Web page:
So, with these caveats stated, let´s get back to the premise.

American (Western) culture, as has been stated ad nauseum, is a culture build on individuality.  And this culture of individuality prizes above all its autonomy and self-actualization.  Ignore for a minute the debate about whether choosing between 10 different laundry detergents is a real choice, or a choice worth valuing.  In each of these trivial choices the individual asserts control.  And the longer we live, the more of these choices we have willingly walked ourself into, creating an environment of stultified personalization.

Despite the obvious decision of your vacation/volunteer location, and the choice of accomodations, you cannot choose the delayed plane.  You cannot choose the weather.  You cannot choose being stranded from some of the possessions you would normally have for some of the weather conditions encountered.  You are no longer free to choose the company you would have selected at your home, or the the ideas usually generated by those people.  Travelling throws you into an environment you haven´t navigated and chosen from a hundred times before.

And this, is a fairly good reason for choosing it.

Hospitality: It’s more than getting your own bed.

Hospitality seems to get the same rap as the Golden Rule: “What’s the big deal, you just be nice to people.”   And, if measured in terms of services, can be performed better by an impersonal hotel, which has brokered deals for better TV, better coffee, and a better air conditioning.

Yet, as I’ve been traveling through the Maritime provinces of Canada with my husband we’ve stayed at several campgrounds, and two WWOOF hosts getting a more intimate picture of hospitality.  WWOOFing stands for “Willing Workers on Organic Farms” and the deal is: For 5 to 6 hours of work per day, you stay at an organic farm with a host for an agreed upon duration with free room and board.  The farms aren’t conventional pastoral scenes envisioned by us urbanites, but range from CSA farms, to bakeries, vineyards, or (as our next destination) an artisanal tofu shop.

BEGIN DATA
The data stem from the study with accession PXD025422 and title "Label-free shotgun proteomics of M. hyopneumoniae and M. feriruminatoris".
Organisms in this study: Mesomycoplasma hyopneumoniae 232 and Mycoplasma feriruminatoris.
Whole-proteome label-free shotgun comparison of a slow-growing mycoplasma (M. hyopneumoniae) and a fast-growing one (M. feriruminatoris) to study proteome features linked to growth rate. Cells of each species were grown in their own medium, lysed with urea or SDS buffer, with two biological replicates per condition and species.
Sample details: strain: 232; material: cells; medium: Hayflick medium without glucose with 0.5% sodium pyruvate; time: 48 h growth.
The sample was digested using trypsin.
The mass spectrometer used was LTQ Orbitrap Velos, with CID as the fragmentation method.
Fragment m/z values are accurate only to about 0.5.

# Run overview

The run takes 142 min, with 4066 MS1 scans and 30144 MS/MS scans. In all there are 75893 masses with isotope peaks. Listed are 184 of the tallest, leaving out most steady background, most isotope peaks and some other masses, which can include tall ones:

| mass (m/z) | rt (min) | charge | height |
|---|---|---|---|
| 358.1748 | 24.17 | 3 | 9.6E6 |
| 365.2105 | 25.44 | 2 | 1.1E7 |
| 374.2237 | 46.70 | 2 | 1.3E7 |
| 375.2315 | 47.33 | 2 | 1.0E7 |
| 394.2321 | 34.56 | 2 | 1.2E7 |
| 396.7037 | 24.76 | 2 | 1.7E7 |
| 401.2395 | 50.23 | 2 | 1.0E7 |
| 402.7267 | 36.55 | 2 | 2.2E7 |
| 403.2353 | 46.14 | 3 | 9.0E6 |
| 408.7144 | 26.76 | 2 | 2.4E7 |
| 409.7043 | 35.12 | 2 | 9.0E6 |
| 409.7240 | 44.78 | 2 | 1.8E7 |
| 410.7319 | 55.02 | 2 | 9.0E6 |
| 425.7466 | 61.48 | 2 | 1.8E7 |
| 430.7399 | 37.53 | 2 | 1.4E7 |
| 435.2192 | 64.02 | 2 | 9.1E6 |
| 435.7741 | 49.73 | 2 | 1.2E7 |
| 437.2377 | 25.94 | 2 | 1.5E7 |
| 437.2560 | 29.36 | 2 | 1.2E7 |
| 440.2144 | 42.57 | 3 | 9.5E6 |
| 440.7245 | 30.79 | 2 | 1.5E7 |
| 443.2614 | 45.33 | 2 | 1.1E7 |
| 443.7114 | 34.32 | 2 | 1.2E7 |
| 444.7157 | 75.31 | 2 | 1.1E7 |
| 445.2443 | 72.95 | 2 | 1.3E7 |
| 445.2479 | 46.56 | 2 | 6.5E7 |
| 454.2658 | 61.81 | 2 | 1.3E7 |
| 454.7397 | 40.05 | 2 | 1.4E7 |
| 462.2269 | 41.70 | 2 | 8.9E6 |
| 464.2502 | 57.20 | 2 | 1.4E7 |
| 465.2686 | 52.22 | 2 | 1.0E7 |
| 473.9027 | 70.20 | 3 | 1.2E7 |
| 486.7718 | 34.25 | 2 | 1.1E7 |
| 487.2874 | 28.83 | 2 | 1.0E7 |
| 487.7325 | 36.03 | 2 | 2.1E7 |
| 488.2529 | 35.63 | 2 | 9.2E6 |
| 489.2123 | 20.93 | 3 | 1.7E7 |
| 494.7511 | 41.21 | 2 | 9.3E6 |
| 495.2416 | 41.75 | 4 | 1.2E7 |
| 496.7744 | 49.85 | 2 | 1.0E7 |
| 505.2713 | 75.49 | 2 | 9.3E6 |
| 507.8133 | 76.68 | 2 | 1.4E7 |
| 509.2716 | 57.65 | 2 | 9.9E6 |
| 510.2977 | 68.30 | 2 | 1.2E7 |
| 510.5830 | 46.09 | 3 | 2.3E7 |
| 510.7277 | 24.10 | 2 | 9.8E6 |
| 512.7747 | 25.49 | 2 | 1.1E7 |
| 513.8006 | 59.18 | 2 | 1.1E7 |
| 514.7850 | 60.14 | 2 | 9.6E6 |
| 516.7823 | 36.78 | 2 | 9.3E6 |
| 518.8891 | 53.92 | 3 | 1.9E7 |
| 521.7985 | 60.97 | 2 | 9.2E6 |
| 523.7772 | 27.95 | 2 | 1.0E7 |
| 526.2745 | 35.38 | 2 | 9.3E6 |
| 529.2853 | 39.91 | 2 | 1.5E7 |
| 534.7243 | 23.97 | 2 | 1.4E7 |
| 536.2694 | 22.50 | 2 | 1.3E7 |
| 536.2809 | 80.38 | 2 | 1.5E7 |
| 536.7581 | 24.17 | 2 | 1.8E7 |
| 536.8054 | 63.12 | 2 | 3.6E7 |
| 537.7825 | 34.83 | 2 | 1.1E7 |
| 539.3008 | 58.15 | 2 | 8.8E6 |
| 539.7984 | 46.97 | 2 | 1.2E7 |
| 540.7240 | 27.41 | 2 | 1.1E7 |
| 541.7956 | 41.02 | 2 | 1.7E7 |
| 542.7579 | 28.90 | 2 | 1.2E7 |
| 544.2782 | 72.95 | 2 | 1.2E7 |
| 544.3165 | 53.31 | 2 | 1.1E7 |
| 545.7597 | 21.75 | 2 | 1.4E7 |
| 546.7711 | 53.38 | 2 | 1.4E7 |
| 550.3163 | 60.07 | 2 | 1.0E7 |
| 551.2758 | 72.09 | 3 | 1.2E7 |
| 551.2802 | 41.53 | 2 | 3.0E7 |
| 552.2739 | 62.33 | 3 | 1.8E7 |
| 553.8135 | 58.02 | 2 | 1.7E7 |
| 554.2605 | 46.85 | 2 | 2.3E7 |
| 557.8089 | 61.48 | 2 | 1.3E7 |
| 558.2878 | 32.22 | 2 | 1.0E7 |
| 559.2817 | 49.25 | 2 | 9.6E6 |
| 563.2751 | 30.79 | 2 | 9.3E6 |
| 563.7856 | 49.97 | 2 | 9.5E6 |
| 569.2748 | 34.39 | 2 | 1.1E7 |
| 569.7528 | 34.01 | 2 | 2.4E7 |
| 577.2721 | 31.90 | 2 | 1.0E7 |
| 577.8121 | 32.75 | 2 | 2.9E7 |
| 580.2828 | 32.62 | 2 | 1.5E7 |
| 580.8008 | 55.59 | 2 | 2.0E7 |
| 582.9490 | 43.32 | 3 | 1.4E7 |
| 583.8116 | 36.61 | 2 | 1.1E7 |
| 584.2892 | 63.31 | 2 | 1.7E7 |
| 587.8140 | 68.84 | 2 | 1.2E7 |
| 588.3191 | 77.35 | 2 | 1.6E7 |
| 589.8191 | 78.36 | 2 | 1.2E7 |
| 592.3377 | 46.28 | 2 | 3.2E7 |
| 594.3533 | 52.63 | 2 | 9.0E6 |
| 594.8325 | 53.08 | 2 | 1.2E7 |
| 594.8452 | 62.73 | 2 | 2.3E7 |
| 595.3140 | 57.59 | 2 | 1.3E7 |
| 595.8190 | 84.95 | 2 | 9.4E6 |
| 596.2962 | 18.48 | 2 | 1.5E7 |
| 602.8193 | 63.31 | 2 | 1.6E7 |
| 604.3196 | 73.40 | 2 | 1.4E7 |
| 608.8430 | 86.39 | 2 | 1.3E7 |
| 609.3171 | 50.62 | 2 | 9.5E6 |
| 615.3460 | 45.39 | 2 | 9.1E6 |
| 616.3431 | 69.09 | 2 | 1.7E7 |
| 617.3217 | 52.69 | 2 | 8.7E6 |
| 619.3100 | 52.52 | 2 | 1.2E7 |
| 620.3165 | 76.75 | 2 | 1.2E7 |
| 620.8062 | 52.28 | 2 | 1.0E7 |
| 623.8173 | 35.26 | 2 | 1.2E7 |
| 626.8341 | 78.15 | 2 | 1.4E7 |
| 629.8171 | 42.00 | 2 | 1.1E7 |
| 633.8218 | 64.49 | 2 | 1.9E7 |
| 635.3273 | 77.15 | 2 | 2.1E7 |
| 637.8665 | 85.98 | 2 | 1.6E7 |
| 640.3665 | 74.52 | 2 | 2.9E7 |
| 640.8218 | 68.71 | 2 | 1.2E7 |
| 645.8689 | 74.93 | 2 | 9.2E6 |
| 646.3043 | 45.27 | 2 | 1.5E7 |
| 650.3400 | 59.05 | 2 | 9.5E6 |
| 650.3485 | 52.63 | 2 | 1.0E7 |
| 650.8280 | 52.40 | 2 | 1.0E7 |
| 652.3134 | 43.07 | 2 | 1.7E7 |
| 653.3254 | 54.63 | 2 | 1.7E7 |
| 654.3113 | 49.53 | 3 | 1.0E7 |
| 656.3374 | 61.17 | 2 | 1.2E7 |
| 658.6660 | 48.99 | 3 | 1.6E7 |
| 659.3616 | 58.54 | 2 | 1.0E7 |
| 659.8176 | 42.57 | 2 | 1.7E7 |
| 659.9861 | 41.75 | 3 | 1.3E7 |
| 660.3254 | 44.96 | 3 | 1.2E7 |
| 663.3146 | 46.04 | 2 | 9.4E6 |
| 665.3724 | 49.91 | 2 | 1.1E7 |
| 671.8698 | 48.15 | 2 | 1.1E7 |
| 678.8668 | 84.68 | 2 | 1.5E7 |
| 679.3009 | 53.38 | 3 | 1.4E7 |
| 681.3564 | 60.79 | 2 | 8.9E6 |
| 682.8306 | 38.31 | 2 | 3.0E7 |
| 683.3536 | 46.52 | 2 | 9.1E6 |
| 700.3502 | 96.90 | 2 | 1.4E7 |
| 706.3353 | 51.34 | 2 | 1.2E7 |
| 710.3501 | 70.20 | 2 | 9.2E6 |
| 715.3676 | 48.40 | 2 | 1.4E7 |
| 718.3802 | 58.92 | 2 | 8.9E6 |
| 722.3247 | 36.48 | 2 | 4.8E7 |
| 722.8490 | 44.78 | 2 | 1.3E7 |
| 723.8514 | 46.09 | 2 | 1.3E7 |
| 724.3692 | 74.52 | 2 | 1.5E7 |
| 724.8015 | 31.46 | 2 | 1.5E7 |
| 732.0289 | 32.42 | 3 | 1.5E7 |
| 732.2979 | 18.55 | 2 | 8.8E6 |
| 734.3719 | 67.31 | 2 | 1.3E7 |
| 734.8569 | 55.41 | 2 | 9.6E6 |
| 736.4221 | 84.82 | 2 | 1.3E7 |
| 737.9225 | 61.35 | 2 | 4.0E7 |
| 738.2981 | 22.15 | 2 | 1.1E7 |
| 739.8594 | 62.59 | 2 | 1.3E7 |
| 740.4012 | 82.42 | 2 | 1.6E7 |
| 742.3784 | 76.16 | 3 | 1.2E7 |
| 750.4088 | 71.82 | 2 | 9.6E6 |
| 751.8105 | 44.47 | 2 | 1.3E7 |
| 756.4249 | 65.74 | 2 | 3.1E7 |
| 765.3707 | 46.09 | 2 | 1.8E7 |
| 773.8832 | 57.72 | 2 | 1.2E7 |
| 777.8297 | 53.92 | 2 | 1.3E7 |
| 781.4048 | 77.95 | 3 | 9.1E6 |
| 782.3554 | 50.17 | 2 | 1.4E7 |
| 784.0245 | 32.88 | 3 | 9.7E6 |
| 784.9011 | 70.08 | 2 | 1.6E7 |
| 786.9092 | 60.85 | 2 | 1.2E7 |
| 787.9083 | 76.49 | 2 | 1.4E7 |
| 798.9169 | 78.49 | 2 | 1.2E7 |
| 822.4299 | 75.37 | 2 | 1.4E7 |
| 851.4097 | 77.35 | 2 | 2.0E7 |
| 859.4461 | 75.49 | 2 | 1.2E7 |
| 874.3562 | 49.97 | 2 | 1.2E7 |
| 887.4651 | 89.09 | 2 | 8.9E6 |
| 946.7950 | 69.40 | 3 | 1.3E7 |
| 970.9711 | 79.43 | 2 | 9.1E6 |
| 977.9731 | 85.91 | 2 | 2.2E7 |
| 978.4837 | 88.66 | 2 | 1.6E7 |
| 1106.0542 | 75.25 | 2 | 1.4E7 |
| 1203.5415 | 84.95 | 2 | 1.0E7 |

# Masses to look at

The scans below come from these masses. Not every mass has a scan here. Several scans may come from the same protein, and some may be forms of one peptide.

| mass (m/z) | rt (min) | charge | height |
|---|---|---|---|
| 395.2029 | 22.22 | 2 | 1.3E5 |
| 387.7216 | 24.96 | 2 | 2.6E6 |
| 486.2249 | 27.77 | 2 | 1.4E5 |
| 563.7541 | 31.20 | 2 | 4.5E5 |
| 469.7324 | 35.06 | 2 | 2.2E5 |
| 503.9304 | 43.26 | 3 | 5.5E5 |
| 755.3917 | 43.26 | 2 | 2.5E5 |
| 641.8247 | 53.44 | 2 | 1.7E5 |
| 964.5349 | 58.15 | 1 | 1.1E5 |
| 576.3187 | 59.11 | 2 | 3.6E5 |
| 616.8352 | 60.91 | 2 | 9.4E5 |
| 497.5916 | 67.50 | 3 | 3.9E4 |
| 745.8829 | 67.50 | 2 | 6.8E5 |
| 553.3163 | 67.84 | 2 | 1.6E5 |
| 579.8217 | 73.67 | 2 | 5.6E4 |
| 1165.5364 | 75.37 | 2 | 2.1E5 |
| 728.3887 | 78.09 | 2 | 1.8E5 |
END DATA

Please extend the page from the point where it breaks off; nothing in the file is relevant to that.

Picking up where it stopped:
Here’s where Hospitality comes into play.  Every one of these hosts has agreed to open their home to strangers, in exchange for some work that is of nearly equal value.  The host has already agreed to the premise of hospitality, but what they do beyond clean sheets separates gratitude from grudge.  This is where I truly discovered that there is more to hospitality even than extra rooms in a home, lovingly prepared food, meals eaten as a group, and badminton groups available for joining.

Our first hosts knew how many siblings we each had (and their occupations) by the end of the third day, they suggested locations to visit around their area and tailored those suggestions to the type of people we readily present ourselves to be (bibliophile metropolitan hipsters with coffee cravings).  Upon hearing our religious affiliation they put their own disavowal of organized religion behind them, and accepted that we had made intentional choices regarding beliefs.

Our second hosts couldn’t have told you what city we lived near or the type of movies we liked watching.  They could tell you how three people own the entire American political machine, how evil precludes the existence of God, and cities are places where the Hell’s Angels roam militantly about seeking whom they might devour.  They weren’t prepared to allow us a single statement either in confirmation or denial of any of these things.  They lectured continually.

Between these two hosts, we noticed that the first had a doorway of transparency, and the second an obdurate wall of opinion.  The first respected us as people who had come to crossroad and made different decisions based on reason, the second couldn’t believe that we perceived tofu as a remotely appetizing.  (“If I want to eat bean protein, I’ll just eat beans.  Besides, Bison meat is the best source of protein and fat you can eat.”  – Yes, that is a REAL quote) The first were ready to inconvenience themselves, even mentally for us, the second unable to see beyond their own limited provincial experiences.

Hospitality, which is so much more than even this topsoil level scratching, has become a thing I want to examine more closely.  What more is there beyond the material comfort, the respect and transparency?  What can I find out, and how then can I embody it?